Prime Minister Theresa May battled on Tuesday to stop Britain crashing out of the EU this week. Theresa was pleading with France and Germany for a second and more lengthy delay to Brexit. May met with German Chancellor Angela Merkel in Berlin and was due later to meet in Paris with French President Emmanuel Macron, who so far has taken a harder line on the issue.
In Germany, a source in Merkel’s party said she could consider a delay until the start of 2020. British MPs have rejected the text, and May’s government is now in talks with the opposition Labour party to try to find a way through the deadlock.
Speaking ahead of May’s talks in Paris with Macron, the aide to the French president said France had “never been closed to the idea of finding an alternative solution to ‘no deal’ within certain limits and not at any price”.
Earlier, the words “European Union” were removed from the front cover of the passports being issued by Britain. The longstanding decision to start introducing passports without reference to the EU had gone ahead from March 30, the day after the original date for Brexit, the interior ministry said on Saturday. The British government and the main opposition were to hold further crisis talks on earlier on Thursday after MPs voted in favour of a Brexit delay that would avoid Britain crashing out of the EU on April 12.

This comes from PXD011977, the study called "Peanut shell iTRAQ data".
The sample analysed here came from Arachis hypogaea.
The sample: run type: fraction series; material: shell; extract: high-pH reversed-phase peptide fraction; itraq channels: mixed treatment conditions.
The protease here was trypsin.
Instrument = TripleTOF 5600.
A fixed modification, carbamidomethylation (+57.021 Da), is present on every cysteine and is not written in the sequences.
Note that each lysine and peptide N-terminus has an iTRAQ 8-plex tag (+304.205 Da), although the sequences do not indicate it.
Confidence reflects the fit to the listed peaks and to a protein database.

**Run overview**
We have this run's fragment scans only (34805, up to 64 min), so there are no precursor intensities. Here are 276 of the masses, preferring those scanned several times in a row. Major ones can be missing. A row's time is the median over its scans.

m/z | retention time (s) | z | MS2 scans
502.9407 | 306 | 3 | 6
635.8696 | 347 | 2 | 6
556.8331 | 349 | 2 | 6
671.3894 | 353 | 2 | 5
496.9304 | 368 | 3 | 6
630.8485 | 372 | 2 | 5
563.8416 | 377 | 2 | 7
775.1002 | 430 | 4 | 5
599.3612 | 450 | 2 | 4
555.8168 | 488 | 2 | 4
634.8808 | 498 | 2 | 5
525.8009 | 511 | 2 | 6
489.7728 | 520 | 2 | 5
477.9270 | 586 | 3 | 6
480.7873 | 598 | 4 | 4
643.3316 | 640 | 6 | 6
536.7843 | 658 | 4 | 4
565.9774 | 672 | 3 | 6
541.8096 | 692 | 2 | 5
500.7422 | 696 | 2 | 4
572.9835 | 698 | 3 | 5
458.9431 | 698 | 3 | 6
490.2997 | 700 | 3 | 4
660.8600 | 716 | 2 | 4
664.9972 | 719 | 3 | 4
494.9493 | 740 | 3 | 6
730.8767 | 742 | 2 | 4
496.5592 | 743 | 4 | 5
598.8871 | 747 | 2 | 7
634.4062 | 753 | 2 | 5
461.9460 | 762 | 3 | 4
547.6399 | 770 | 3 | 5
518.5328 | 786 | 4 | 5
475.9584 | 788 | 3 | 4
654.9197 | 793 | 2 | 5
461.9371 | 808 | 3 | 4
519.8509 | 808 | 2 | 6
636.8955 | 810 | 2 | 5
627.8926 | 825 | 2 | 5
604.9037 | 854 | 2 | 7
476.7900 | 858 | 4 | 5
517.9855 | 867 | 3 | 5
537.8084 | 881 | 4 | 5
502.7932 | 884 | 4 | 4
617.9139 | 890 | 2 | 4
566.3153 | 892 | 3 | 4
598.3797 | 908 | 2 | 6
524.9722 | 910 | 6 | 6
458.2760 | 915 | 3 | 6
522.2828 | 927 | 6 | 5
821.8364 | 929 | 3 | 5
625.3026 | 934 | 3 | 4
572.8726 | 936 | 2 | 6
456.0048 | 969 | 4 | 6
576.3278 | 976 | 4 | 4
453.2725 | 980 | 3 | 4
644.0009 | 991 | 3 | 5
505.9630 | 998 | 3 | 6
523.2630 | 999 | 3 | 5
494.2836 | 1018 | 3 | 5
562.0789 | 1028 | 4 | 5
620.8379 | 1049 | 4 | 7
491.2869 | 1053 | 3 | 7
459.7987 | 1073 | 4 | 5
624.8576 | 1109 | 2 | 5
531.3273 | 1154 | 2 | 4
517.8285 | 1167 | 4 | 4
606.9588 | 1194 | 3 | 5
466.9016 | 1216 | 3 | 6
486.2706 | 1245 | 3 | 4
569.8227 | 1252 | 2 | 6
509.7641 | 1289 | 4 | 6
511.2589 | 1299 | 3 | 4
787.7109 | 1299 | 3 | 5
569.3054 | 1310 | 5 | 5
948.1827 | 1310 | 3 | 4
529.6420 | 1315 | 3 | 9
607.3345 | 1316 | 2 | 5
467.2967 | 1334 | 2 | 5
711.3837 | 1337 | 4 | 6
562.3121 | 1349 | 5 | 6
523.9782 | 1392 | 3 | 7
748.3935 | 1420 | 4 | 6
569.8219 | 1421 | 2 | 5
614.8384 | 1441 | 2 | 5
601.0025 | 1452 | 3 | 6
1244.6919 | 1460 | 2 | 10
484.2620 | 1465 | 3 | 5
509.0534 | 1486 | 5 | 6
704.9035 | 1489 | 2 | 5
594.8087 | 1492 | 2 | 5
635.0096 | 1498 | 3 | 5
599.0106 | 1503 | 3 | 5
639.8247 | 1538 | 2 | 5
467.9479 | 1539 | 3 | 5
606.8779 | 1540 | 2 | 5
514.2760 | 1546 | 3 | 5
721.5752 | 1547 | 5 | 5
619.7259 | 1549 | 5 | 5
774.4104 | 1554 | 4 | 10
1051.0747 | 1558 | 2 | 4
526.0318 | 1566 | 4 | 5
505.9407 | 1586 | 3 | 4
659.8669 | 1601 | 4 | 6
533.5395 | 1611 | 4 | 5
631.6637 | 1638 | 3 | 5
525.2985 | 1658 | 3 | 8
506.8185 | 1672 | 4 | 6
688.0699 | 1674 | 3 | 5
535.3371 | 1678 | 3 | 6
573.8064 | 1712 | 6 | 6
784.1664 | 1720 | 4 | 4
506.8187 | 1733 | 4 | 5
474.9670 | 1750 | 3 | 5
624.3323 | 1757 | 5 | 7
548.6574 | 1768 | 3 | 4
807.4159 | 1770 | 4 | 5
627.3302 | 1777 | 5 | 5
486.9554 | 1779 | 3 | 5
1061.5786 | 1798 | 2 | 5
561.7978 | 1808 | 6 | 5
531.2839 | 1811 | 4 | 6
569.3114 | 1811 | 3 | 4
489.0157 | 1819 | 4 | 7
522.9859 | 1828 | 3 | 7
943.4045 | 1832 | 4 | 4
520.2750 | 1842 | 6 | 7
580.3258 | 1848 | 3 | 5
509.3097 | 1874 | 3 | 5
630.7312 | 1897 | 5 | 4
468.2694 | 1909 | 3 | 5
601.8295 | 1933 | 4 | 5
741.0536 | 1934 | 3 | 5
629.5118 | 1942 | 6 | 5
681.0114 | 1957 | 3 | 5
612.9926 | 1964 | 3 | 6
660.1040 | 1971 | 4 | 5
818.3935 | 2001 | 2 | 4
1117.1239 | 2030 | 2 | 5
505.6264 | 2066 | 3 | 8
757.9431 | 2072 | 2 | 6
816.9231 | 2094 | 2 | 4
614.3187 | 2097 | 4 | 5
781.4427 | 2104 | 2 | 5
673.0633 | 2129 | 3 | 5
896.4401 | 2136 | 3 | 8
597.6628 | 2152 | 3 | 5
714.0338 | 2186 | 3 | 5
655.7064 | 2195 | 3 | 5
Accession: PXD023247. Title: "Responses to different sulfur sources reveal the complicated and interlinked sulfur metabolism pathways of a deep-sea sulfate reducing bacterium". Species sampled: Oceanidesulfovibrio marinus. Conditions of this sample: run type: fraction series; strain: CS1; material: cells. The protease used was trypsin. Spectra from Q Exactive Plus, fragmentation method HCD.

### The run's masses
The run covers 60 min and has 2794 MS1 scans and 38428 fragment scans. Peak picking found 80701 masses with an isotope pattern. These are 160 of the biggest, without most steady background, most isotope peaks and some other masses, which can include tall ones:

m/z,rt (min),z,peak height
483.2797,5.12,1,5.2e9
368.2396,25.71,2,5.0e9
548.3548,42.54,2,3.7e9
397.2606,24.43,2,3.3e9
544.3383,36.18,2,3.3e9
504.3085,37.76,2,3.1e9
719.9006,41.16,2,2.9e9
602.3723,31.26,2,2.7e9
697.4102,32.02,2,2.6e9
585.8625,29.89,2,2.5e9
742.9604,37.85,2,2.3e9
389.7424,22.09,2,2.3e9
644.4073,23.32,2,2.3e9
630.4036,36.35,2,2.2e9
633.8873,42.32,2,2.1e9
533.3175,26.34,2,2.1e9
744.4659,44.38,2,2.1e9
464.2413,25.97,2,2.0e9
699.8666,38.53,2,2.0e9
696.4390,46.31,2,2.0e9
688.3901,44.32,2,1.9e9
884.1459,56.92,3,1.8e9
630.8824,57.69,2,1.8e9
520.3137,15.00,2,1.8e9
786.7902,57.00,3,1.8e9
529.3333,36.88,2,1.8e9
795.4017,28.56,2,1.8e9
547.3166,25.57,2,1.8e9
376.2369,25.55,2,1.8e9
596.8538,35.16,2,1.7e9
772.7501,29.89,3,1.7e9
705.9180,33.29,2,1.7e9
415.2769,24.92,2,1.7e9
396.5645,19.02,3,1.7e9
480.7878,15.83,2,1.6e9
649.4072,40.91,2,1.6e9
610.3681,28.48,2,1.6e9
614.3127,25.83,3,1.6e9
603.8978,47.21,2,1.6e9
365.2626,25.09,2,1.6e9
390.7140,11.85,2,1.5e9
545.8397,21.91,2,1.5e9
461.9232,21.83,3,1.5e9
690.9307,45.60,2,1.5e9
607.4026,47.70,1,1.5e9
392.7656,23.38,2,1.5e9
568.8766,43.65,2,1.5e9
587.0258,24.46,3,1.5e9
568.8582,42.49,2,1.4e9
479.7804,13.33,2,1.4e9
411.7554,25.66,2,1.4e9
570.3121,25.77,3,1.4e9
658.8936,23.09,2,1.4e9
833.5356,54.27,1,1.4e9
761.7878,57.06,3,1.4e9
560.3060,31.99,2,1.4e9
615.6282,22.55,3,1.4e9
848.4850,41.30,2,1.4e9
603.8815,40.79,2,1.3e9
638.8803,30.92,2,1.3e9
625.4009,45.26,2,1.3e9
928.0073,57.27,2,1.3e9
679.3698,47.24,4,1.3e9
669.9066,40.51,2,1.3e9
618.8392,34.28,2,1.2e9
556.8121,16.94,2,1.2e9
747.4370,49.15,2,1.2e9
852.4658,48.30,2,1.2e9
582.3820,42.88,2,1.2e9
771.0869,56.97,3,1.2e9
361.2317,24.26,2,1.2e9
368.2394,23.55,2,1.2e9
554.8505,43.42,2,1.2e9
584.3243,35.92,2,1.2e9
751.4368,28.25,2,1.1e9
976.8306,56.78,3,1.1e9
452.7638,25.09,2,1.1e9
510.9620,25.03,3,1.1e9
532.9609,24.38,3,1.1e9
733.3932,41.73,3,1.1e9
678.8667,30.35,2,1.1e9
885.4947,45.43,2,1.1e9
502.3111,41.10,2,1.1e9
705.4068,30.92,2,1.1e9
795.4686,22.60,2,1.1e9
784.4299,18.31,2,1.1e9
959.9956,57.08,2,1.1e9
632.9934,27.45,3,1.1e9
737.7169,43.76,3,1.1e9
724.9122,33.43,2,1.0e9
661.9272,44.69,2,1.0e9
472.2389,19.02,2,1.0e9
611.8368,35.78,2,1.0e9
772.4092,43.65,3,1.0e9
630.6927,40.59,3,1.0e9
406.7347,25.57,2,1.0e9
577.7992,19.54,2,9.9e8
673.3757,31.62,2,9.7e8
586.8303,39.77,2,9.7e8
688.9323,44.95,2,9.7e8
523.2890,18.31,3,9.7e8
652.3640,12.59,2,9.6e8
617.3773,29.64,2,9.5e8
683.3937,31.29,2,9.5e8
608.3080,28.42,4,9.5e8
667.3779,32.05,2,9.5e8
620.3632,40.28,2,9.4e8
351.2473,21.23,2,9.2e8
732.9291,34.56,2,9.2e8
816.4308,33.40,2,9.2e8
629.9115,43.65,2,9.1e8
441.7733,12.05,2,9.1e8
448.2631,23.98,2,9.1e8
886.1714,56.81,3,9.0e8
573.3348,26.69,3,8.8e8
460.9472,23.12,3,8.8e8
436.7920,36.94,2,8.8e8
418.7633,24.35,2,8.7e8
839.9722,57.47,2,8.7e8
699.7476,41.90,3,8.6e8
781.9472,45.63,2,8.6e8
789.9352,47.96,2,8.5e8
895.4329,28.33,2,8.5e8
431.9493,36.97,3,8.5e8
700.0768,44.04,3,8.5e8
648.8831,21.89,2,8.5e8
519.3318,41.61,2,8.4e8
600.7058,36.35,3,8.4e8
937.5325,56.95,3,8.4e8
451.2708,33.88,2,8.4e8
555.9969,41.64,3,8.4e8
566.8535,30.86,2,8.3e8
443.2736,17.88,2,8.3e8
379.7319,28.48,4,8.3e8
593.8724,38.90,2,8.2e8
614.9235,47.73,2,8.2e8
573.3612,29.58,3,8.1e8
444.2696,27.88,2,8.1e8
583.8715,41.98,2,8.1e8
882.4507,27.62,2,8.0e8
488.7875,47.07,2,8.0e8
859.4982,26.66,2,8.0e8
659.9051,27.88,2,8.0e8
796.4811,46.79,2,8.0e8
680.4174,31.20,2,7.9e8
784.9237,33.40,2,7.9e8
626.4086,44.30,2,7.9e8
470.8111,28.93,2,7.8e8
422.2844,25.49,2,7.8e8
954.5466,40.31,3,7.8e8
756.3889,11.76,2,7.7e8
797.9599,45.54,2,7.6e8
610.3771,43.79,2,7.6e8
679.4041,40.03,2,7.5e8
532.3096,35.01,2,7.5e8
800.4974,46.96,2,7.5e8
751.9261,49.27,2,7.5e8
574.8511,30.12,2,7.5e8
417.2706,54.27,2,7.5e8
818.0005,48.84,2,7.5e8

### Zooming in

In anticipation of this, May’s government on Monday reluctantly laid the legal order needed to hold European Parliament elections on May 23.
But she is hoping that EU leaders might agree to a flexible delay proposed by Tusk, whereby Britain could leave earlier if it agrees on a divorce deal, and never hold the elections.
“It does not make these elections inevitable as leaving the EU before the date of election automatically removes our obligation to take part,” a spokeswoman said.
European leaders have also asked May to come up with a reason for a delay, with France in particular warning that it does not want simply to prolong the uncertainty.
French Foreign Minister Jean-Yves Le Drian told reporters at a G7 meeting in France on Saturday that it was time for the Brexit crisis to end.
“The British authorities and the British parliament need to understand that (the EU) is not going to be able to constantly exhaust itself with the ups and downs of domestic British politics,” he said.
However Irish Prime Minister Leo Varadkar cautioned it was “extremely unlikely” a member would veto another extension while revealing he now favoured a lengthy delay.